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Sac State’s Delta Chi chapter removed for three years following investigation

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Sac State’s Delta Chi chapter removed for three years following investigation

Margherita Beale and Cory Jaynes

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After a rejected appeal on March 20, Sacramento State’s Delta Chi fraternity is officially unrecognized by the university for three years, following an investigation prompted by anonymous hazing allegations.

The decision came from Nicki Croly, director of Student Organizations & Leadership, which oversees all campus student groups, including Greek life.

According to SO&L’s handbook, if a student organization disagrees with a determination made by SO&L, they may seek reconsideration within five days of the decision. Delta Chi’s deadline to appeal was March 20 and was submitted 20 minutes late, according to Beth Lesen, the associate vice president for student affairs and dean of students at Sac State.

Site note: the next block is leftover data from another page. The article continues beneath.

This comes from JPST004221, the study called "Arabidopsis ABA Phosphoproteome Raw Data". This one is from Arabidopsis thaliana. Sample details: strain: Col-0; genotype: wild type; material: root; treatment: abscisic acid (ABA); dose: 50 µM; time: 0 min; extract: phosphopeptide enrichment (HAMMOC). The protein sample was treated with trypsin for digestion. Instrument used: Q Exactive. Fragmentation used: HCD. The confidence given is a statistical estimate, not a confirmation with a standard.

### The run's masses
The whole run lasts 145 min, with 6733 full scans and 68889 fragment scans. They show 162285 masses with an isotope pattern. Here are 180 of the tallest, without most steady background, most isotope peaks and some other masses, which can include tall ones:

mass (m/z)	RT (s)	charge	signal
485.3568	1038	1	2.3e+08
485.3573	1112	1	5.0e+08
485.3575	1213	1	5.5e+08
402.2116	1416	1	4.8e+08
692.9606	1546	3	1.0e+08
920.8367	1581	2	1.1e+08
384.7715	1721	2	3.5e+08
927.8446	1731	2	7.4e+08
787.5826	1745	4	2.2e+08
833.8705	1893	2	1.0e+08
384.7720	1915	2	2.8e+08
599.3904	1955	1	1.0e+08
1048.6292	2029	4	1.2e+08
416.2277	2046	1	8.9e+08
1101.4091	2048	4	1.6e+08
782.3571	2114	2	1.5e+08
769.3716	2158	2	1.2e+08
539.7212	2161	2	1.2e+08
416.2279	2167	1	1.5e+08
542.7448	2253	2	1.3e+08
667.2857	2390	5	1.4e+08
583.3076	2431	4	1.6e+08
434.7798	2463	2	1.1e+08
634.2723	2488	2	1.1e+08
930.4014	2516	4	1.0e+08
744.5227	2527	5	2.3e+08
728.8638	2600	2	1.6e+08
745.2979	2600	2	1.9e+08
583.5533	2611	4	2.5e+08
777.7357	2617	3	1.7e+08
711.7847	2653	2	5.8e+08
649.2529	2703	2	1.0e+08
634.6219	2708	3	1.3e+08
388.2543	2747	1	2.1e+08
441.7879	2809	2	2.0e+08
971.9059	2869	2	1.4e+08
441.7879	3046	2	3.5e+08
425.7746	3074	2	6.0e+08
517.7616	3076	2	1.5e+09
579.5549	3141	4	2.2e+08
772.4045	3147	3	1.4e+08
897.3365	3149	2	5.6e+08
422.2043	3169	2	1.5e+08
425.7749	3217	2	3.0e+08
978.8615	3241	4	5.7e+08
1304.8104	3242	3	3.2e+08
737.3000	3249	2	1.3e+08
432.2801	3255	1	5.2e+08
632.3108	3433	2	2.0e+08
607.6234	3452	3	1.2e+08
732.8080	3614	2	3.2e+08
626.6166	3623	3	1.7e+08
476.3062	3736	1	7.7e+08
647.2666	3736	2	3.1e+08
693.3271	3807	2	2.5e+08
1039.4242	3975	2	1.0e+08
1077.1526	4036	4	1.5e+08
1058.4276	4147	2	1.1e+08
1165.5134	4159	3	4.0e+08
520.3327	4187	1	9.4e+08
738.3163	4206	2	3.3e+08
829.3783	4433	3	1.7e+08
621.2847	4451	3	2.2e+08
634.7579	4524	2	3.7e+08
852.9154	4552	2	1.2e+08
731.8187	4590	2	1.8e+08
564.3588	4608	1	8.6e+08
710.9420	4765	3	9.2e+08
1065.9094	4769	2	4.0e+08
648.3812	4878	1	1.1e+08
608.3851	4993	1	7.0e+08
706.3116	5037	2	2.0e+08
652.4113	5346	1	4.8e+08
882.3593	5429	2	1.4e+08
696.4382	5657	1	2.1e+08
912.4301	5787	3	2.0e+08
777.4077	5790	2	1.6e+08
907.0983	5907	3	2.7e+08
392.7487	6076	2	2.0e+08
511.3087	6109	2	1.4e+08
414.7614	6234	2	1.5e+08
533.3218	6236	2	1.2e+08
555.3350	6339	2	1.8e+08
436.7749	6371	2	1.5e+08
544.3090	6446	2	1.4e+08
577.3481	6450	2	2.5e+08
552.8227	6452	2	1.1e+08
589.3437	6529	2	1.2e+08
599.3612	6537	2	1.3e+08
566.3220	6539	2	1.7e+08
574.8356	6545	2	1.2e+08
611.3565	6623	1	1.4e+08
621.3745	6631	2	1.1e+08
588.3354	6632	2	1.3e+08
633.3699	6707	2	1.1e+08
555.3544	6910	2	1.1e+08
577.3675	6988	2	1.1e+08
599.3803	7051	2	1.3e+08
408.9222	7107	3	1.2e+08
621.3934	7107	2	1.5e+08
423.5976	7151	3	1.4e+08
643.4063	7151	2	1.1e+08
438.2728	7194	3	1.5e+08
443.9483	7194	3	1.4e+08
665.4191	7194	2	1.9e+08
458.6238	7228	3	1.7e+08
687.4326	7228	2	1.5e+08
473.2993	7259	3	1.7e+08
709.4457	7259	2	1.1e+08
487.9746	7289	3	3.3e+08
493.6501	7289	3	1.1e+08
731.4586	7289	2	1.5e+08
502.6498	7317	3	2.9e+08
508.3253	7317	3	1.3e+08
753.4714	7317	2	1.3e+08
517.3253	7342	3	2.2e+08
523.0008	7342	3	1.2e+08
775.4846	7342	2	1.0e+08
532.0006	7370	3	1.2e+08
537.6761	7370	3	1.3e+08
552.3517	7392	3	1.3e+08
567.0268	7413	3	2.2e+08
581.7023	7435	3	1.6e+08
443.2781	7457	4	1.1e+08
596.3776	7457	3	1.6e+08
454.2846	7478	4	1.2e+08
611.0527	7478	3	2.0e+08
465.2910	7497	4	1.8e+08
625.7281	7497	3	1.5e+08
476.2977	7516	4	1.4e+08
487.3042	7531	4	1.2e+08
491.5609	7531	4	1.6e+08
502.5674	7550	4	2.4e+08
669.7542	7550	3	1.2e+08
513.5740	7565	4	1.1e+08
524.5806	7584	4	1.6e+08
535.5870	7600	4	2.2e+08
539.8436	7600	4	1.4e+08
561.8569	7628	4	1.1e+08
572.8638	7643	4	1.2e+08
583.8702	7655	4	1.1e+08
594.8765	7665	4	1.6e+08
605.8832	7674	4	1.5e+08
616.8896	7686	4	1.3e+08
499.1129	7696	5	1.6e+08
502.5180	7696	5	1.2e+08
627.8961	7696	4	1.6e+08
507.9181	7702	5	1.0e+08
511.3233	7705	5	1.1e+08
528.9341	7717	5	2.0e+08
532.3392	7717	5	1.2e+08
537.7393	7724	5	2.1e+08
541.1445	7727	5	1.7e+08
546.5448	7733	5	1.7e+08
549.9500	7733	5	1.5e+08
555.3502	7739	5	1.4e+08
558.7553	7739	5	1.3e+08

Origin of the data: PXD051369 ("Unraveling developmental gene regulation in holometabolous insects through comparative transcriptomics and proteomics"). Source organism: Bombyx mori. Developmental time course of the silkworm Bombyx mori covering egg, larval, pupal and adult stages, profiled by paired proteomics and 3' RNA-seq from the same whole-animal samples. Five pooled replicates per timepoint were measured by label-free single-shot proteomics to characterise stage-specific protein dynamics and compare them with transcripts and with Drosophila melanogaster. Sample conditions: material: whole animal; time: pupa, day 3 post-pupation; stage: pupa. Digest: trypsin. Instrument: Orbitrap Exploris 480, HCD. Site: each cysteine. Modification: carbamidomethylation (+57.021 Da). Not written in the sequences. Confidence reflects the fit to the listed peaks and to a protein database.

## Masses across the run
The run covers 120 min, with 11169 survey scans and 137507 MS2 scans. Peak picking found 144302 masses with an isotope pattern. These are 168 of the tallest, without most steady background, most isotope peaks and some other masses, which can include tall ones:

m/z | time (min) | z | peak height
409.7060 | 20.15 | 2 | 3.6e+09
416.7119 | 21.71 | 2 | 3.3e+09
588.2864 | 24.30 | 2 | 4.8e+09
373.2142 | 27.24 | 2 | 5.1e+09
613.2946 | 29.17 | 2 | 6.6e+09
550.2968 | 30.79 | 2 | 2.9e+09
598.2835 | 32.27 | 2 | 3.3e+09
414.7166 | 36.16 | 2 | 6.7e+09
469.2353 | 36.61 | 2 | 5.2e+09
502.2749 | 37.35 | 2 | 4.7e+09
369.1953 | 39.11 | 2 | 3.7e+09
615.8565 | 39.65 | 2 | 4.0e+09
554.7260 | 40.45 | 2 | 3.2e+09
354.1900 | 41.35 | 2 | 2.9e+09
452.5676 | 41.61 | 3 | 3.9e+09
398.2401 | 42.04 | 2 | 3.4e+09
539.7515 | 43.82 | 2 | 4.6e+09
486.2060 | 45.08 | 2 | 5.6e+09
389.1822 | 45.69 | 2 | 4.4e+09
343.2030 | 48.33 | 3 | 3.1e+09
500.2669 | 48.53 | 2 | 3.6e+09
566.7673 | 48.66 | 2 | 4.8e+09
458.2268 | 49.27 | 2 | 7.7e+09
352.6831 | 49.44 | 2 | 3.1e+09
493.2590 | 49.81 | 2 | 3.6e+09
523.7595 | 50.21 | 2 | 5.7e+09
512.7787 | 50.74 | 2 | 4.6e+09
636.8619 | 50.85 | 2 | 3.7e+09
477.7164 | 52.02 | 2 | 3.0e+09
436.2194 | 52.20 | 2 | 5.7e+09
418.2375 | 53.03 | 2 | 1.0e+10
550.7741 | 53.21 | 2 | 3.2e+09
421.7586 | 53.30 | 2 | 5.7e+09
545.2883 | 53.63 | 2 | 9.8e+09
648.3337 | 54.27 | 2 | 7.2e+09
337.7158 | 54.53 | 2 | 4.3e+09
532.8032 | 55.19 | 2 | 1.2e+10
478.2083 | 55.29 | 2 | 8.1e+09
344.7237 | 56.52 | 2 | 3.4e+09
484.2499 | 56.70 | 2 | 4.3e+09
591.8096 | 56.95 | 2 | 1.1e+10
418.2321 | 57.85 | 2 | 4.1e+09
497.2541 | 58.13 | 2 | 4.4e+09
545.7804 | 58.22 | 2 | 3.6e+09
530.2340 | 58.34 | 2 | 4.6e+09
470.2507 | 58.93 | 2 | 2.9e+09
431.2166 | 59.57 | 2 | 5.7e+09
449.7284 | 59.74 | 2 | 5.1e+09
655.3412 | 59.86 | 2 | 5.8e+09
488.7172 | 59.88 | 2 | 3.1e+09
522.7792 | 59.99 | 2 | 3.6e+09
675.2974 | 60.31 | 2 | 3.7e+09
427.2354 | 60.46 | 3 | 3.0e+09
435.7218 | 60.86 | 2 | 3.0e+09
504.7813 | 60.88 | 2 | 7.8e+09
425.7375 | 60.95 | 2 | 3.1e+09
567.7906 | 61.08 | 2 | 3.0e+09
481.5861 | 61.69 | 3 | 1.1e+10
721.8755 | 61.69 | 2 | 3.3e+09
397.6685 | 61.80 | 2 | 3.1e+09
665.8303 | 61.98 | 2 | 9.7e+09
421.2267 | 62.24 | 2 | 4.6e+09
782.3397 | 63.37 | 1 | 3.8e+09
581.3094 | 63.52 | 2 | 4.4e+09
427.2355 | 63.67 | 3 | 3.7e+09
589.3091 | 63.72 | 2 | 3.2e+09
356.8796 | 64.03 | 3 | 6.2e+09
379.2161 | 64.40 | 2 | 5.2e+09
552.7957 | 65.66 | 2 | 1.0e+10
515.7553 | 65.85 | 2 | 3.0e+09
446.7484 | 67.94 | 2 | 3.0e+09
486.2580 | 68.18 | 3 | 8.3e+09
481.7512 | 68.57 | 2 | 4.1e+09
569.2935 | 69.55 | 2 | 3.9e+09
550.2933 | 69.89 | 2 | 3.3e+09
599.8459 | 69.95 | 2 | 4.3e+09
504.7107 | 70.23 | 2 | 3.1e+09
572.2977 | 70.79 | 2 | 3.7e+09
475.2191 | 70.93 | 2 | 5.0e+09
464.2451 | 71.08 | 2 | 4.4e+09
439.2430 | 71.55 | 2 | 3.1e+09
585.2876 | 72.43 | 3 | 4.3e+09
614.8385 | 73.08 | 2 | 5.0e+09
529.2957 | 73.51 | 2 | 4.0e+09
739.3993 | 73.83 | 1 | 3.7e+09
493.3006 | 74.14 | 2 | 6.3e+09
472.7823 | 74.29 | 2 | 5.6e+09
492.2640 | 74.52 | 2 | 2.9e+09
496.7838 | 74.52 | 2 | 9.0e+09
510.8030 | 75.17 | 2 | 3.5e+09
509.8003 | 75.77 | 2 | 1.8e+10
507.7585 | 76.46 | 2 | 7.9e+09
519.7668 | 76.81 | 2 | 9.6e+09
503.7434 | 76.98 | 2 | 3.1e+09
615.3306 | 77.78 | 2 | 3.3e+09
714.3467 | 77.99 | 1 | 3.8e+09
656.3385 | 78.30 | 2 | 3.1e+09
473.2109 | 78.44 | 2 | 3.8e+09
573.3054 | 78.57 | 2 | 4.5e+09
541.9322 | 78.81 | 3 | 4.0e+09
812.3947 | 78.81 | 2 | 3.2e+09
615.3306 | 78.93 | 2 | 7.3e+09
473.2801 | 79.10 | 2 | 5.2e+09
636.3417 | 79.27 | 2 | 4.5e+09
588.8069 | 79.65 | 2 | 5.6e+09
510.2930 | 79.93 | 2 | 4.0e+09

“The original decision to remove recognition was made because they were involved with hazing,” Lesen said. “When they appealed, their request was not to maintain recognition entirely. They requested that we remove recognition, but only for a year.”

Lesen said that despite Delta Chi’s request that their sanction be shortened, the appeal was denied.

“I denied that because I didn’t feel confident that that would be an appropriate response to the situation,” Lesen said.

At the time of publication, Sac State’s Delta Chi chapter had not responded to multiple requests for comment.

On Feb. 21, Delta Chi’s international headquarters released a statement stating that the organization was continuing to “investigate the matter to reach a positive and proper outcome.”

RELATED: Sac State orders Delta Chi fraternity to ‘cease and desist all activity’

Ben Ely, director of communications for Delta Chi International said that while the investigation is still ongoing on their end, the chapter has been placed on “Level 5 Corrective Action.”